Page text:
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How Telehealth Cancer Rehab Program Overcame Historic Barriers – Medscape

CHICAGO, Illinois — When the pandemic stopped a cancer rehabilitation research program even before it began, the team moved it online and found a greater success than they could have imagined as it enrolled patients who historically had been beyond reach.

“It opened our eyes as to how embracing a crisis and embracing new ways of working could enable us to improve our reach and the equality of our research,” commented team leader, Louise Brennan, PhD, a research fellow in the Trinity Exercise Oncology Research Group at Trinity College Dublin, Ireland.

She told the story of the project during the ASCO Voices educational session here at the American Society of Clinical Oncology’s (ASCO) annual meeting.

In 2019, her group was awarded a grant to study the effects of a rehab program for 12 weeks in patients with upper GI cancer, she told the audience.

Known as the ReStOre (Rehabilitation Strategies following Oesophagogastric and Hepatopancreaticobiliary Cancer) program, the goal was to use a multidisciplinary approach for survivors who had significant nutritional, functional, and quality of life needs.

Come March 2020, they were all set to begin, but the timing couldn’t be worse. COVID-19 was sweeping across Europe, and Ireland went into a strict lockdown with all nonessential research grinding to a halt.

“We had an obligation to our sponsors and patients, but we also knew that we wouldn’t be able to conduct this program in person for a while,” Brennan explained. “We didn’t know if an online version would work, but we began anyway, calling it [email protected]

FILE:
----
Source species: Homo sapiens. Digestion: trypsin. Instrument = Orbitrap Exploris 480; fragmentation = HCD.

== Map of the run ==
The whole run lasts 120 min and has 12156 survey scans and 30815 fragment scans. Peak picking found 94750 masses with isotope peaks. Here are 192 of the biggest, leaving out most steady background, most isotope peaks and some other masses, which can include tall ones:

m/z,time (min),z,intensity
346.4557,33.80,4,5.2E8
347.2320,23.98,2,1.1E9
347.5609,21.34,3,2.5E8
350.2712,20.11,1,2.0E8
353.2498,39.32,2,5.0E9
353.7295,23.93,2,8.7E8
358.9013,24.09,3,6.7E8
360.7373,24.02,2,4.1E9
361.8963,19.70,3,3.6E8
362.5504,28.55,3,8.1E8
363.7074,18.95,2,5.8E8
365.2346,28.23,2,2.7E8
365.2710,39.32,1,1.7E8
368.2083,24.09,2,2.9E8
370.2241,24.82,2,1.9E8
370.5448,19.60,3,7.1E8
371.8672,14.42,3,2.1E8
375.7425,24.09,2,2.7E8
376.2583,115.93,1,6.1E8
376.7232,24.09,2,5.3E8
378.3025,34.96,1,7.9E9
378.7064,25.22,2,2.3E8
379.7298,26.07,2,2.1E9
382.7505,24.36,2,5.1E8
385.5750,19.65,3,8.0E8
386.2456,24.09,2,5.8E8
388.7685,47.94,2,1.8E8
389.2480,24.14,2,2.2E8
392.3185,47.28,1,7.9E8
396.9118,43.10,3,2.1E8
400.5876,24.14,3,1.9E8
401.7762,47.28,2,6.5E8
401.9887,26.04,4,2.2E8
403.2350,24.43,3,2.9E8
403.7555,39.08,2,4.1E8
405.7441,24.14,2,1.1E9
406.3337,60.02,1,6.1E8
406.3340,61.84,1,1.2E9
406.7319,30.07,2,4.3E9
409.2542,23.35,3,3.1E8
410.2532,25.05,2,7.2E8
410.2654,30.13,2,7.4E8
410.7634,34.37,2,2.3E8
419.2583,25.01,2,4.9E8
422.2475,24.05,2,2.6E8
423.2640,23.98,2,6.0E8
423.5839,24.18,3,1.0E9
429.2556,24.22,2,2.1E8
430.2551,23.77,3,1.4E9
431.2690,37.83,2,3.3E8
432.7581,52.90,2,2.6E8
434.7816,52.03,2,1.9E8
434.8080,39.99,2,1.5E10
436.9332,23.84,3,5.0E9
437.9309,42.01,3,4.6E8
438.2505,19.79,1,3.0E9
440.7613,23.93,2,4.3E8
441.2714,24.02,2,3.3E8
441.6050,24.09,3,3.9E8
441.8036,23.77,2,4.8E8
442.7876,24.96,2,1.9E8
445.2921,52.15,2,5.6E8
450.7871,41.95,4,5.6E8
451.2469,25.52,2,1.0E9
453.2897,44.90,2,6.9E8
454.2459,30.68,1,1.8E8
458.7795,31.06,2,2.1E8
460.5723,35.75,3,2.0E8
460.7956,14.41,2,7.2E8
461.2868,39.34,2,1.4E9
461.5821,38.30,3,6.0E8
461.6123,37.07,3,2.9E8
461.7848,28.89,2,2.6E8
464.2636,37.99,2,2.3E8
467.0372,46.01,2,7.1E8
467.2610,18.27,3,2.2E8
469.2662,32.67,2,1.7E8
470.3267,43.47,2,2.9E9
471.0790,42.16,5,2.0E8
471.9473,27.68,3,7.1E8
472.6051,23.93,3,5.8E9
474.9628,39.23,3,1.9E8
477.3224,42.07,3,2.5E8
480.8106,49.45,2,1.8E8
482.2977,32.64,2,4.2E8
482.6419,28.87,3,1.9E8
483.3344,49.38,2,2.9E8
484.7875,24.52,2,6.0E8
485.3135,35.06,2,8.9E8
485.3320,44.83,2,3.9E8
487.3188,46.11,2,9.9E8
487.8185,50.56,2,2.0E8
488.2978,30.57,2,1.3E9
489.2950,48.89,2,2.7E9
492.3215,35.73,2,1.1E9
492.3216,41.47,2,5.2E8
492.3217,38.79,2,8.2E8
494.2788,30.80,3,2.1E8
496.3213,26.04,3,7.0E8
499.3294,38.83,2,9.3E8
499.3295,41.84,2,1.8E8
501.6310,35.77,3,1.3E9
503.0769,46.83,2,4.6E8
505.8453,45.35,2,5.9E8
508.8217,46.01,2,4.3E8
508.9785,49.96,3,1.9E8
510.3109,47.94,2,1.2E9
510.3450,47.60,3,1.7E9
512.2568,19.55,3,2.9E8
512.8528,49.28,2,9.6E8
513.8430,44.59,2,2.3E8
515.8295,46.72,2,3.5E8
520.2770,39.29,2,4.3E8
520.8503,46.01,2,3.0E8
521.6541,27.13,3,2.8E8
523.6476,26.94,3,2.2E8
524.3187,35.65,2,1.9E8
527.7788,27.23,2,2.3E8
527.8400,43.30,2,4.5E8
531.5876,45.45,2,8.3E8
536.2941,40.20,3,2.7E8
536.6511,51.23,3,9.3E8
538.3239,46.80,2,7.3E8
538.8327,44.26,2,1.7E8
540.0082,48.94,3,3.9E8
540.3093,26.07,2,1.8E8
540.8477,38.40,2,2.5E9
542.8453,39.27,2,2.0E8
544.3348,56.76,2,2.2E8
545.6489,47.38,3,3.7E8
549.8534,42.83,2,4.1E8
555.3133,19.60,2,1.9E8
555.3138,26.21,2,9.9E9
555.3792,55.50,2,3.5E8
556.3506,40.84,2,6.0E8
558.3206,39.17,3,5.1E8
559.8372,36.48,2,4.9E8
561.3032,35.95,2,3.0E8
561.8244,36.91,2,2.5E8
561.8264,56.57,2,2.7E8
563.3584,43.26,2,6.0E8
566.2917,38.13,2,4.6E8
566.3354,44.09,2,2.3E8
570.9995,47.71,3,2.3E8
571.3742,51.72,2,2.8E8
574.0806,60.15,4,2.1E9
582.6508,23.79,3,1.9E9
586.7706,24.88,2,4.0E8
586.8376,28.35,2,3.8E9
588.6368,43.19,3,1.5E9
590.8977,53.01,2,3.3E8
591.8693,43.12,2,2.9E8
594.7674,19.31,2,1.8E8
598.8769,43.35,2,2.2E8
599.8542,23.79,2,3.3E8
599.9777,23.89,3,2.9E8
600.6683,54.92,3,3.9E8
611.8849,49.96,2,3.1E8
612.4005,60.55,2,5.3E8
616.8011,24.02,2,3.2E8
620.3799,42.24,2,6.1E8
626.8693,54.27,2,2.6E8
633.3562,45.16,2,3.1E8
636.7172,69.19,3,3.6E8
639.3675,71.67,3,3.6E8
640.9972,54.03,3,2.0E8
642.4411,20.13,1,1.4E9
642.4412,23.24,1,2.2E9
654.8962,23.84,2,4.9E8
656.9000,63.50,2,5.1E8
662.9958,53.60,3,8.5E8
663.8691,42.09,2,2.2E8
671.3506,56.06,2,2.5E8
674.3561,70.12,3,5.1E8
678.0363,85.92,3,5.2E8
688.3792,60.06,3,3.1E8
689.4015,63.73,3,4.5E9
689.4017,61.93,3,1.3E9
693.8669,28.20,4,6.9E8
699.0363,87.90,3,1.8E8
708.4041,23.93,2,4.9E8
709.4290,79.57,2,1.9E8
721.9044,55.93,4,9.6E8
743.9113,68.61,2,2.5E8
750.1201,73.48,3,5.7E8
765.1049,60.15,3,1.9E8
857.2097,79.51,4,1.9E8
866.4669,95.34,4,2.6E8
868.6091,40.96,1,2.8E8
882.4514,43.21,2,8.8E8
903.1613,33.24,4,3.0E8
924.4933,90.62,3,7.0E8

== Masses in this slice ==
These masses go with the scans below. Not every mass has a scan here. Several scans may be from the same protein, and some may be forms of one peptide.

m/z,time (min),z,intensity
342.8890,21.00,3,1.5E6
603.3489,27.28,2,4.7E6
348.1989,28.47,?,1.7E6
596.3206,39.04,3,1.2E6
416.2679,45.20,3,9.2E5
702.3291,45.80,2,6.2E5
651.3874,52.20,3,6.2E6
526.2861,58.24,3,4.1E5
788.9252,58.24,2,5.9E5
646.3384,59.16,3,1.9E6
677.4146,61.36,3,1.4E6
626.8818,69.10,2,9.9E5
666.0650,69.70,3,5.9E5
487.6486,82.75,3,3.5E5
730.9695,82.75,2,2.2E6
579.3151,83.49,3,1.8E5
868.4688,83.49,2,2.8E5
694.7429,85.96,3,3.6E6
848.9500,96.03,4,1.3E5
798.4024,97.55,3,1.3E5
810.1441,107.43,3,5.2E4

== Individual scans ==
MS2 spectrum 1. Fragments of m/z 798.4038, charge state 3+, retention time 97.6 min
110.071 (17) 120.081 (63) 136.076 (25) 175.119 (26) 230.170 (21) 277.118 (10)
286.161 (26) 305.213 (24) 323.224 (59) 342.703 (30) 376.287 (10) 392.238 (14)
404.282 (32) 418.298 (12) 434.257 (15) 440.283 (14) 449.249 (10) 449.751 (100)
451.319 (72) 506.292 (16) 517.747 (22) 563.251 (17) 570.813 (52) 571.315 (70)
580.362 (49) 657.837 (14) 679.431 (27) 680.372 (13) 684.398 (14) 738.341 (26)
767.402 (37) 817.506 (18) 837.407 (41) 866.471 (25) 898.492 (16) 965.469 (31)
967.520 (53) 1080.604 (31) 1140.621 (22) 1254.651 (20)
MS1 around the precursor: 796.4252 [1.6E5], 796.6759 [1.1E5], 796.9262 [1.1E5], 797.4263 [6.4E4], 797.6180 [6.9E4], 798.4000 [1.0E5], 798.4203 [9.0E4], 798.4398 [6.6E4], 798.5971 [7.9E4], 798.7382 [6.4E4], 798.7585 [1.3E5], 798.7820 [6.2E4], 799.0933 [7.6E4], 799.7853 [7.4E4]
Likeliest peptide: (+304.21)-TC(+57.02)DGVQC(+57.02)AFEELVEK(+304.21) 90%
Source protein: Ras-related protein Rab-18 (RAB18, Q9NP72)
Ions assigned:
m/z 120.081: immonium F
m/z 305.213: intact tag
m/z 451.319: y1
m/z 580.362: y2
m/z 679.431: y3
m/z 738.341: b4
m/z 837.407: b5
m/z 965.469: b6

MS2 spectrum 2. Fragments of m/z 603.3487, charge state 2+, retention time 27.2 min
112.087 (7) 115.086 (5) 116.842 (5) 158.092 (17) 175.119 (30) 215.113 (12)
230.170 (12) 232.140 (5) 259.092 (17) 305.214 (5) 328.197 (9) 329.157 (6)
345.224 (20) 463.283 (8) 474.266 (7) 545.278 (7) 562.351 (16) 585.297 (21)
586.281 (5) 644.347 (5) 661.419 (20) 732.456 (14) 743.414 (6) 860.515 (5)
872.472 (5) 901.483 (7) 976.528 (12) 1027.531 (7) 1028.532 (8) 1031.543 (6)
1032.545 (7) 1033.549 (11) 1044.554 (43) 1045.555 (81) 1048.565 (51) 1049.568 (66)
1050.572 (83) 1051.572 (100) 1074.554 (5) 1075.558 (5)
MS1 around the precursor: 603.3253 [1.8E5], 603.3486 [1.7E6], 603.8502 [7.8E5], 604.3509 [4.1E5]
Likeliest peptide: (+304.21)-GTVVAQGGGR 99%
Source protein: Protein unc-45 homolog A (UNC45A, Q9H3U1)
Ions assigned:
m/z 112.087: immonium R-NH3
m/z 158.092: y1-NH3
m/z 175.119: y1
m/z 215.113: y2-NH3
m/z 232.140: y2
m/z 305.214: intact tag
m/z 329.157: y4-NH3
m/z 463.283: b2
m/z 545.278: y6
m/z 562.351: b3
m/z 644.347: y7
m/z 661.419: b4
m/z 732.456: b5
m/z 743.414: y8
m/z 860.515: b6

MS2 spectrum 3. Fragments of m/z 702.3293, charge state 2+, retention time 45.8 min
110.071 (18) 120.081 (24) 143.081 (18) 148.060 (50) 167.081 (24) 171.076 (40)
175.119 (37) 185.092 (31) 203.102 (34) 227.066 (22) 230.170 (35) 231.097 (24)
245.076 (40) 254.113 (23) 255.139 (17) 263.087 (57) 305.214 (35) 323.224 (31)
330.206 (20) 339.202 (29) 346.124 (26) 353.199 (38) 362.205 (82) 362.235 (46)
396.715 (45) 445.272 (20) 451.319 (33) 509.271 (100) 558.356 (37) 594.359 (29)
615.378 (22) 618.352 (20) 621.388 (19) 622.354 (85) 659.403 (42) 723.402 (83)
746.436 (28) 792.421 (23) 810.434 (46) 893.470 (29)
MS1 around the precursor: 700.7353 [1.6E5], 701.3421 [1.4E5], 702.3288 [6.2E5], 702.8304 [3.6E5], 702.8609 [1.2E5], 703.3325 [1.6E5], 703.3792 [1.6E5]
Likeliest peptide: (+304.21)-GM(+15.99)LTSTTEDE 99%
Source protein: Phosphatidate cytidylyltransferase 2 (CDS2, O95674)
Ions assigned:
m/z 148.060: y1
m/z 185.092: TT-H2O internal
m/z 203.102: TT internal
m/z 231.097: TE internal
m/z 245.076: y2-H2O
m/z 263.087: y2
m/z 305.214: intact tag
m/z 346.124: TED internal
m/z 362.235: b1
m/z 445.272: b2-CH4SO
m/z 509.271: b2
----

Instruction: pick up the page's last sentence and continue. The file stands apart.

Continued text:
“Moving online was our best option, although we weren’t sure how this multicomponent program could work and if we could translate it to an online model,” she said. “It was completely new for us, and a little bit daunting.”

Online Program Launched

The team ran a feasibility study, and recruitment “was brisk,” Brennan said.

The recruitment goal was met very quickly, and within the group, the researchers observed a wide range of physical abilities and digital skills.

Brennan and her team partnered with a local company and used their telehealth platform to remotely monitor the participants. The program comprised three elements: exercise training, individualized dietetic counseling, and multidisciplinary education. It was important that technology not be a barrier, and devices were given to participants who needed them.

The Way Forward

The group met online several times a week for group exercise, and attendance rates were similar to an in-person program, Brennan noted.

Video-conferencing sessions included group education, individual goal setting, and dietetic counseling sessions. “At 12 weeks we saw meaningful improvement in nutritional status and physical fitness,” she said. “Overall, they were happy with the program and their progress.”

Brennan told the audience about some of the patients.